Amazon will become the UK’s largest retailer in terms of gross merchandise value within the next four years. That’s according to Edge by Ascential, which reckons the e-commerce giant will best Tesco – the current number one – and make £77.1bn worth of UK sales in 2025, versus the supermarket’s forecast £76.1bn.
It would be an impressive feat given last year, Amazon UK’s total sales were ‘only’ £36.3bn. Tesco’s sales were almost double that at £64bn.
The might of Amazon looms across the western world. This week the company was named as the biggest investor in the US. It is becoming a even more formidable force in the UK too, last month announcing it will create more than 10,000 new permanent jobs this year as it opens four new CFCs up and down the country.
But despite its almighty size, there is one nut Amazon still can’t seem to crack: grocery.
Even after online’s share of grocery soared to a record of 15.4% in February [Kantar] and has only receded slightly since, Amazon “still represents a relatively small player” in food, Edge by Ascential says. Without the capacity, coverage or brand association to power grocery sales, neither Amazon offering free delivery on Fresh groceries to the estimated 15 million UK Prime members [Mintel] last summer nor the arrival in March of the first of several convenience stores in London have resulted in a share of sales boost to concern incumbents.
Indeed, GlobalData data shows only around 5% of Brits have ever bought food from Amazon, and typically those have been ambient goods from the main Amazon.com channel.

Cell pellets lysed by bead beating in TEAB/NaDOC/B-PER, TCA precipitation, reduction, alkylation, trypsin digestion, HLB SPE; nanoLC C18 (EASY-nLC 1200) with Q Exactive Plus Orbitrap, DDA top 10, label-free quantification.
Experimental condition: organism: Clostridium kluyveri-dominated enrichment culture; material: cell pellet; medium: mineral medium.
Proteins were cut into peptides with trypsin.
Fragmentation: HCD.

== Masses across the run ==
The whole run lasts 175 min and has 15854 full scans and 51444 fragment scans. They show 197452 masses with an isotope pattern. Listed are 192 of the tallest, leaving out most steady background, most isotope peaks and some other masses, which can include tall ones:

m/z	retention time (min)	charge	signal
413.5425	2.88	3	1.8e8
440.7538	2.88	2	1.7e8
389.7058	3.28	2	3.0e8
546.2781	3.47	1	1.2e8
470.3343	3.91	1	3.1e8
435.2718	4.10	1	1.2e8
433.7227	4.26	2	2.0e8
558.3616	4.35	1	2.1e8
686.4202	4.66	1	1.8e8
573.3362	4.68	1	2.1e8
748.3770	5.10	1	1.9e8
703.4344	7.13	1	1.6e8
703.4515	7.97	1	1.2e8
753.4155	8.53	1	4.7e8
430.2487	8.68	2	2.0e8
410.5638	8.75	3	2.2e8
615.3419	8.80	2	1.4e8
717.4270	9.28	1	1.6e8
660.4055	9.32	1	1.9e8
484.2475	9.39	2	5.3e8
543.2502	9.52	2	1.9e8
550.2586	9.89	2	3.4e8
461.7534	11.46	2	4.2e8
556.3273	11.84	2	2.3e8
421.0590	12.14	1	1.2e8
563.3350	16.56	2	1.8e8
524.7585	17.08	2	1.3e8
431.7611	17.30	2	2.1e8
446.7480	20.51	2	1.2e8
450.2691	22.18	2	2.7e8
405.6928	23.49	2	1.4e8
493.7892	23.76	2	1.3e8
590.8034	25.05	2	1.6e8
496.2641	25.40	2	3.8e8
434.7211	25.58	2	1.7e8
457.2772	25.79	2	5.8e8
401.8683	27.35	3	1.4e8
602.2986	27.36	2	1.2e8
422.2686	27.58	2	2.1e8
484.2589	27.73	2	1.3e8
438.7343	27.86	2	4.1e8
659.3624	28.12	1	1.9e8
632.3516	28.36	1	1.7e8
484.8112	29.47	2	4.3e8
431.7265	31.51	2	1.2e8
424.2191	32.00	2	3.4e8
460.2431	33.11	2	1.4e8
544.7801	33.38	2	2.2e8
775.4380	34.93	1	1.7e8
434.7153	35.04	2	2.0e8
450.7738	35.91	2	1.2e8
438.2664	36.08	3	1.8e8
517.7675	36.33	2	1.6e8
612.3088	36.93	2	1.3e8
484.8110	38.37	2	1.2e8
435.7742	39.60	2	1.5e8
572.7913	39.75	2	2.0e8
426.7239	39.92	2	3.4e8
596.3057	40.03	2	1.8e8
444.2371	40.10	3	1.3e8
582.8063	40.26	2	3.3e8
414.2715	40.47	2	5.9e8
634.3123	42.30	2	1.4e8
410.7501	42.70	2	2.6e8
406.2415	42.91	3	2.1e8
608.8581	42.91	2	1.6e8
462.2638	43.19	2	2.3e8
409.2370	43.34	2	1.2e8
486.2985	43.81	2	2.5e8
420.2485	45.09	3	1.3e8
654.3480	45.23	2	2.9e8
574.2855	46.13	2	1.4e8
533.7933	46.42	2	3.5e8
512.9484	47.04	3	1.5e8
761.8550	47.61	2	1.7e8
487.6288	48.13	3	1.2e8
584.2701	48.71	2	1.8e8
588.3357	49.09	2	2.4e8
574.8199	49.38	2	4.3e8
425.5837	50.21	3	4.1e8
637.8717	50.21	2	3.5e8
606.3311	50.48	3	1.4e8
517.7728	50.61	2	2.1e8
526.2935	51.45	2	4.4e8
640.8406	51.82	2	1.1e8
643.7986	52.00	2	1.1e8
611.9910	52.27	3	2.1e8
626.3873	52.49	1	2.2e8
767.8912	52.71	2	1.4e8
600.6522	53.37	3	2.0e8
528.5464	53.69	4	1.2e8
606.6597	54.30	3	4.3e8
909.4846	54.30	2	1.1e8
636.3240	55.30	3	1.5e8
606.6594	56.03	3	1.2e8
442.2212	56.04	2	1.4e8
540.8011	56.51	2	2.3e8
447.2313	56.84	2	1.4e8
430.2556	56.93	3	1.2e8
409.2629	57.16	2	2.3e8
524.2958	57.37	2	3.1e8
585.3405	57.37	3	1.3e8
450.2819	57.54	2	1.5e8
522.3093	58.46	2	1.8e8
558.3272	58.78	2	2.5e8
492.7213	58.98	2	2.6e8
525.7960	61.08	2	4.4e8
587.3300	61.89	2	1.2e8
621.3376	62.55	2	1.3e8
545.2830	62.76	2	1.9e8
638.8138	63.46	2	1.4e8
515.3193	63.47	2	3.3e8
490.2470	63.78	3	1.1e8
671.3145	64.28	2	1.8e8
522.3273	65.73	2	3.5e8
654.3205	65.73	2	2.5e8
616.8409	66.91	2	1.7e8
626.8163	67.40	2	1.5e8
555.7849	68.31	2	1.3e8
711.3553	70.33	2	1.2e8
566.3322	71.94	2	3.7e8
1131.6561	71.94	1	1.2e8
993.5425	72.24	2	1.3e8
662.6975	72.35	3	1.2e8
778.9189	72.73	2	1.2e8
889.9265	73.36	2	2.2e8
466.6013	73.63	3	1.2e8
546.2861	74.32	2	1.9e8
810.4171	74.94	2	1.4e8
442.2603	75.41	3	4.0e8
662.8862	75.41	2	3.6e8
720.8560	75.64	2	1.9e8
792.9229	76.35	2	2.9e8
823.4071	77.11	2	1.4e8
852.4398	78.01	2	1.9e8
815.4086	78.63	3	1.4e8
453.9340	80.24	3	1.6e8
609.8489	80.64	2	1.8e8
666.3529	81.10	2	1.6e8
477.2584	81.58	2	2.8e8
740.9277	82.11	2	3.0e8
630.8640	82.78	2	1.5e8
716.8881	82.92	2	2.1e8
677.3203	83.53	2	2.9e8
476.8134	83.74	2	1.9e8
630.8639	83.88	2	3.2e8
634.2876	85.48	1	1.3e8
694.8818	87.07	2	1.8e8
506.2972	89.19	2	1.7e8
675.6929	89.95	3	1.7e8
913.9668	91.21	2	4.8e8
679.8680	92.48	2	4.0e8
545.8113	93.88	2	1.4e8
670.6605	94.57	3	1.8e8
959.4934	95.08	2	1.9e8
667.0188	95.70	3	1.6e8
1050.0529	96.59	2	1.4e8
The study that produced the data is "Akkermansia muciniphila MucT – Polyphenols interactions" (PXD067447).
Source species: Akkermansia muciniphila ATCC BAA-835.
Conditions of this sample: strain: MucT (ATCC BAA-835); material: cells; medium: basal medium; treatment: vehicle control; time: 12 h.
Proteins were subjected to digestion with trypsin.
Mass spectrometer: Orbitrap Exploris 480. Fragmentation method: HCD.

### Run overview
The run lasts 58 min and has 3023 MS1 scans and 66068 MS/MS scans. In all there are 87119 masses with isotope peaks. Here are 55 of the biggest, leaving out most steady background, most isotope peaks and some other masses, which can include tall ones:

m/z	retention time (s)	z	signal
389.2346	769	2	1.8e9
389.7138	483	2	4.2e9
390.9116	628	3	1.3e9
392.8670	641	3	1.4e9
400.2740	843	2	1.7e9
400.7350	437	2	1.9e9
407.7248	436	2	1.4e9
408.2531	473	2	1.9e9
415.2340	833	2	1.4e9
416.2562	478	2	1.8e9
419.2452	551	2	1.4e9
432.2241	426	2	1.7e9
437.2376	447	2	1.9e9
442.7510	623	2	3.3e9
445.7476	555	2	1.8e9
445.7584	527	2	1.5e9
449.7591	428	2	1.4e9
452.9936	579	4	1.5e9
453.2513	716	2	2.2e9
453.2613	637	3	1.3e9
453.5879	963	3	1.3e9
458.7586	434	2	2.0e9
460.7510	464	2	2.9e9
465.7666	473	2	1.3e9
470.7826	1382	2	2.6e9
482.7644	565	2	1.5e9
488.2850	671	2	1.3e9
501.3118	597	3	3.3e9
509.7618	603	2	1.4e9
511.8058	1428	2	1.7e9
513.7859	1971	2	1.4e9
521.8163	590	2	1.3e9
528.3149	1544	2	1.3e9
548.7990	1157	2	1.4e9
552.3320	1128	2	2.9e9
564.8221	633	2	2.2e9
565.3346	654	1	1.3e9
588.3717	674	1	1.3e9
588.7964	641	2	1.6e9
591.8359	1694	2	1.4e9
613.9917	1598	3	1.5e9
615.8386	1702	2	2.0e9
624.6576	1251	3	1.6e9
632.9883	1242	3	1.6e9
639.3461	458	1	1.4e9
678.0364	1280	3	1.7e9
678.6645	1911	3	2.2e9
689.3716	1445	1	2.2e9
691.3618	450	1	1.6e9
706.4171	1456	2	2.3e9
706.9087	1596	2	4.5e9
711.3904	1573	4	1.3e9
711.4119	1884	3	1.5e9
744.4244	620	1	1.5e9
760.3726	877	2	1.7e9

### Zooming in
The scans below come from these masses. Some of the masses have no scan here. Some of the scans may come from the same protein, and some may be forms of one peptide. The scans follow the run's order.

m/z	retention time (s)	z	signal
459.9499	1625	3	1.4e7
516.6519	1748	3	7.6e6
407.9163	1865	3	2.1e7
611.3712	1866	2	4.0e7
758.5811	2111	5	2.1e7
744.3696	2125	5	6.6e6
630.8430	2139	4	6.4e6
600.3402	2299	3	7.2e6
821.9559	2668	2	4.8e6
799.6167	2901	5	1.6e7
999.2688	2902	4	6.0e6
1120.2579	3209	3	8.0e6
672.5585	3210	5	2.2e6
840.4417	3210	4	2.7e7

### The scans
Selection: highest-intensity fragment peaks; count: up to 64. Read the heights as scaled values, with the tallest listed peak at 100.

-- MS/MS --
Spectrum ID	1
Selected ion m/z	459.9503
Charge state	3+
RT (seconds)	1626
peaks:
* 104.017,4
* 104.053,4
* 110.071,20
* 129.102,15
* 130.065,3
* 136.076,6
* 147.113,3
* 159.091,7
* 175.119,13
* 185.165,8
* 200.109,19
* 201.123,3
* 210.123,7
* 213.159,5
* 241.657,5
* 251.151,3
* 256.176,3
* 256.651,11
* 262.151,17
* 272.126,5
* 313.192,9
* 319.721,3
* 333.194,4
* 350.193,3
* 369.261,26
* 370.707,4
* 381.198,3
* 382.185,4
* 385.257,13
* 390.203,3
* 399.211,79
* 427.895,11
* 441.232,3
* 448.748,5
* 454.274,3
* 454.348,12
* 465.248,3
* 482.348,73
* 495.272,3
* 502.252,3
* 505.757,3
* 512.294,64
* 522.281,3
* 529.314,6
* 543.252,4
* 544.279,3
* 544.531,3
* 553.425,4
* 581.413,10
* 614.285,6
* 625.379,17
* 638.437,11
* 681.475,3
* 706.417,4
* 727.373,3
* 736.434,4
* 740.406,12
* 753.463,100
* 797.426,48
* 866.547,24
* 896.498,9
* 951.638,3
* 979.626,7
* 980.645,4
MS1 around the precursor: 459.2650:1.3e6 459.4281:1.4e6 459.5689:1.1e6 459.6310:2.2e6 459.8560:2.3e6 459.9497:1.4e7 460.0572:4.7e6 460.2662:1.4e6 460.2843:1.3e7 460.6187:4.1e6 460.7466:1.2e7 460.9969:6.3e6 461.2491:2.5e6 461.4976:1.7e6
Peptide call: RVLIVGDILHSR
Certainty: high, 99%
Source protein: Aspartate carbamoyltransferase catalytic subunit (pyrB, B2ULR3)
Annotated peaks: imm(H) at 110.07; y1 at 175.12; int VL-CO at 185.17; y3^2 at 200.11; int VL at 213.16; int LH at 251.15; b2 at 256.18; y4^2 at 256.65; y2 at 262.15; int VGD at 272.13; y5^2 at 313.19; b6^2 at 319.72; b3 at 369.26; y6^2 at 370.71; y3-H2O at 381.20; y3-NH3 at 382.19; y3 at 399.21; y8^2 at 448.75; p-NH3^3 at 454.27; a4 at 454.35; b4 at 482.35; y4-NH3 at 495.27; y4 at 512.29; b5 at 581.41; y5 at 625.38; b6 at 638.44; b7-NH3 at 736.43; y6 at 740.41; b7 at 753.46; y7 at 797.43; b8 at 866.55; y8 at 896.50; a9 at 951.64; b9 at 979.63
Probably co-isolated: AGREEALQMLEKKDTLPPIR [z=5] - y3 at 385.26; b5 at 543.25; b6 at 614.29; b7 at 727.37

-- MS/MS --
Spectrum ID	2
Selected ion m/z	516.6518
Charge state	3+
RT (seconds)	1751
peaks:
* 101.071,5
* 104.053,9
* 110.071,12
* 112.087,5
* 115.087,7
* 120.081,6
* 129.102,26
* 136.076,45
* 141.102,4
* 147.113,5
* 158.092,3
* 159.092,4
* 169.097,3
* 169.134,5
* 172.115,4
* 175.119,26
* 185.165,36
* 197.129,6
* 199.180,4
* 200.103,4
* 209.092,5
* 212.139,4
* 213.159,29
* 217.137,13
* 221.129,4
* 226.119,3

Ranking retailers based on total food sales, Edge by Ascential predicts practically no change by 2025, with the exception of Aldi leapfrogging Morrisons into fourth place. Amazon will grow of course – more than doubling its food sales – but remain a relative minnow in 15th place (up from 19th).
That’s assuming Amazon doesn’t play either of the two aces up its sleeve. The first being its backing of Deliveroo – now the chosen rapid delivery channel partner of Co-op, Sainsbury’s, Waitrose, Aldi, Morrisons and McColl’s. Not only could it use Deliveroo’s data to know exactly what groceries people want, where and when, a few savvily placed dark stores and competitive pricing could see it become the number one convenience retailer on the platform (it already has two own-label food ranges).
The other card is its deep pockets and willingness to spend big without a need for fast returns. Industry experts have long predicted Amazon could acquire a big four supermarket. Morrisons would be an obvious choice, given its existing close relationship. But others think Tesco could be in its sights. David Sables, CEO of Sentinel Management Consultants, predicted at the start of the year that “if Amazon wants to do something properly, you’ve got a gift of 30% of the market right there. Why would Amazon leave Tesco in the market as their competitor when they have the choice?”
If that were to happen there would be only one answer to the ‘who’s biggest?’ question, and perhaps for good.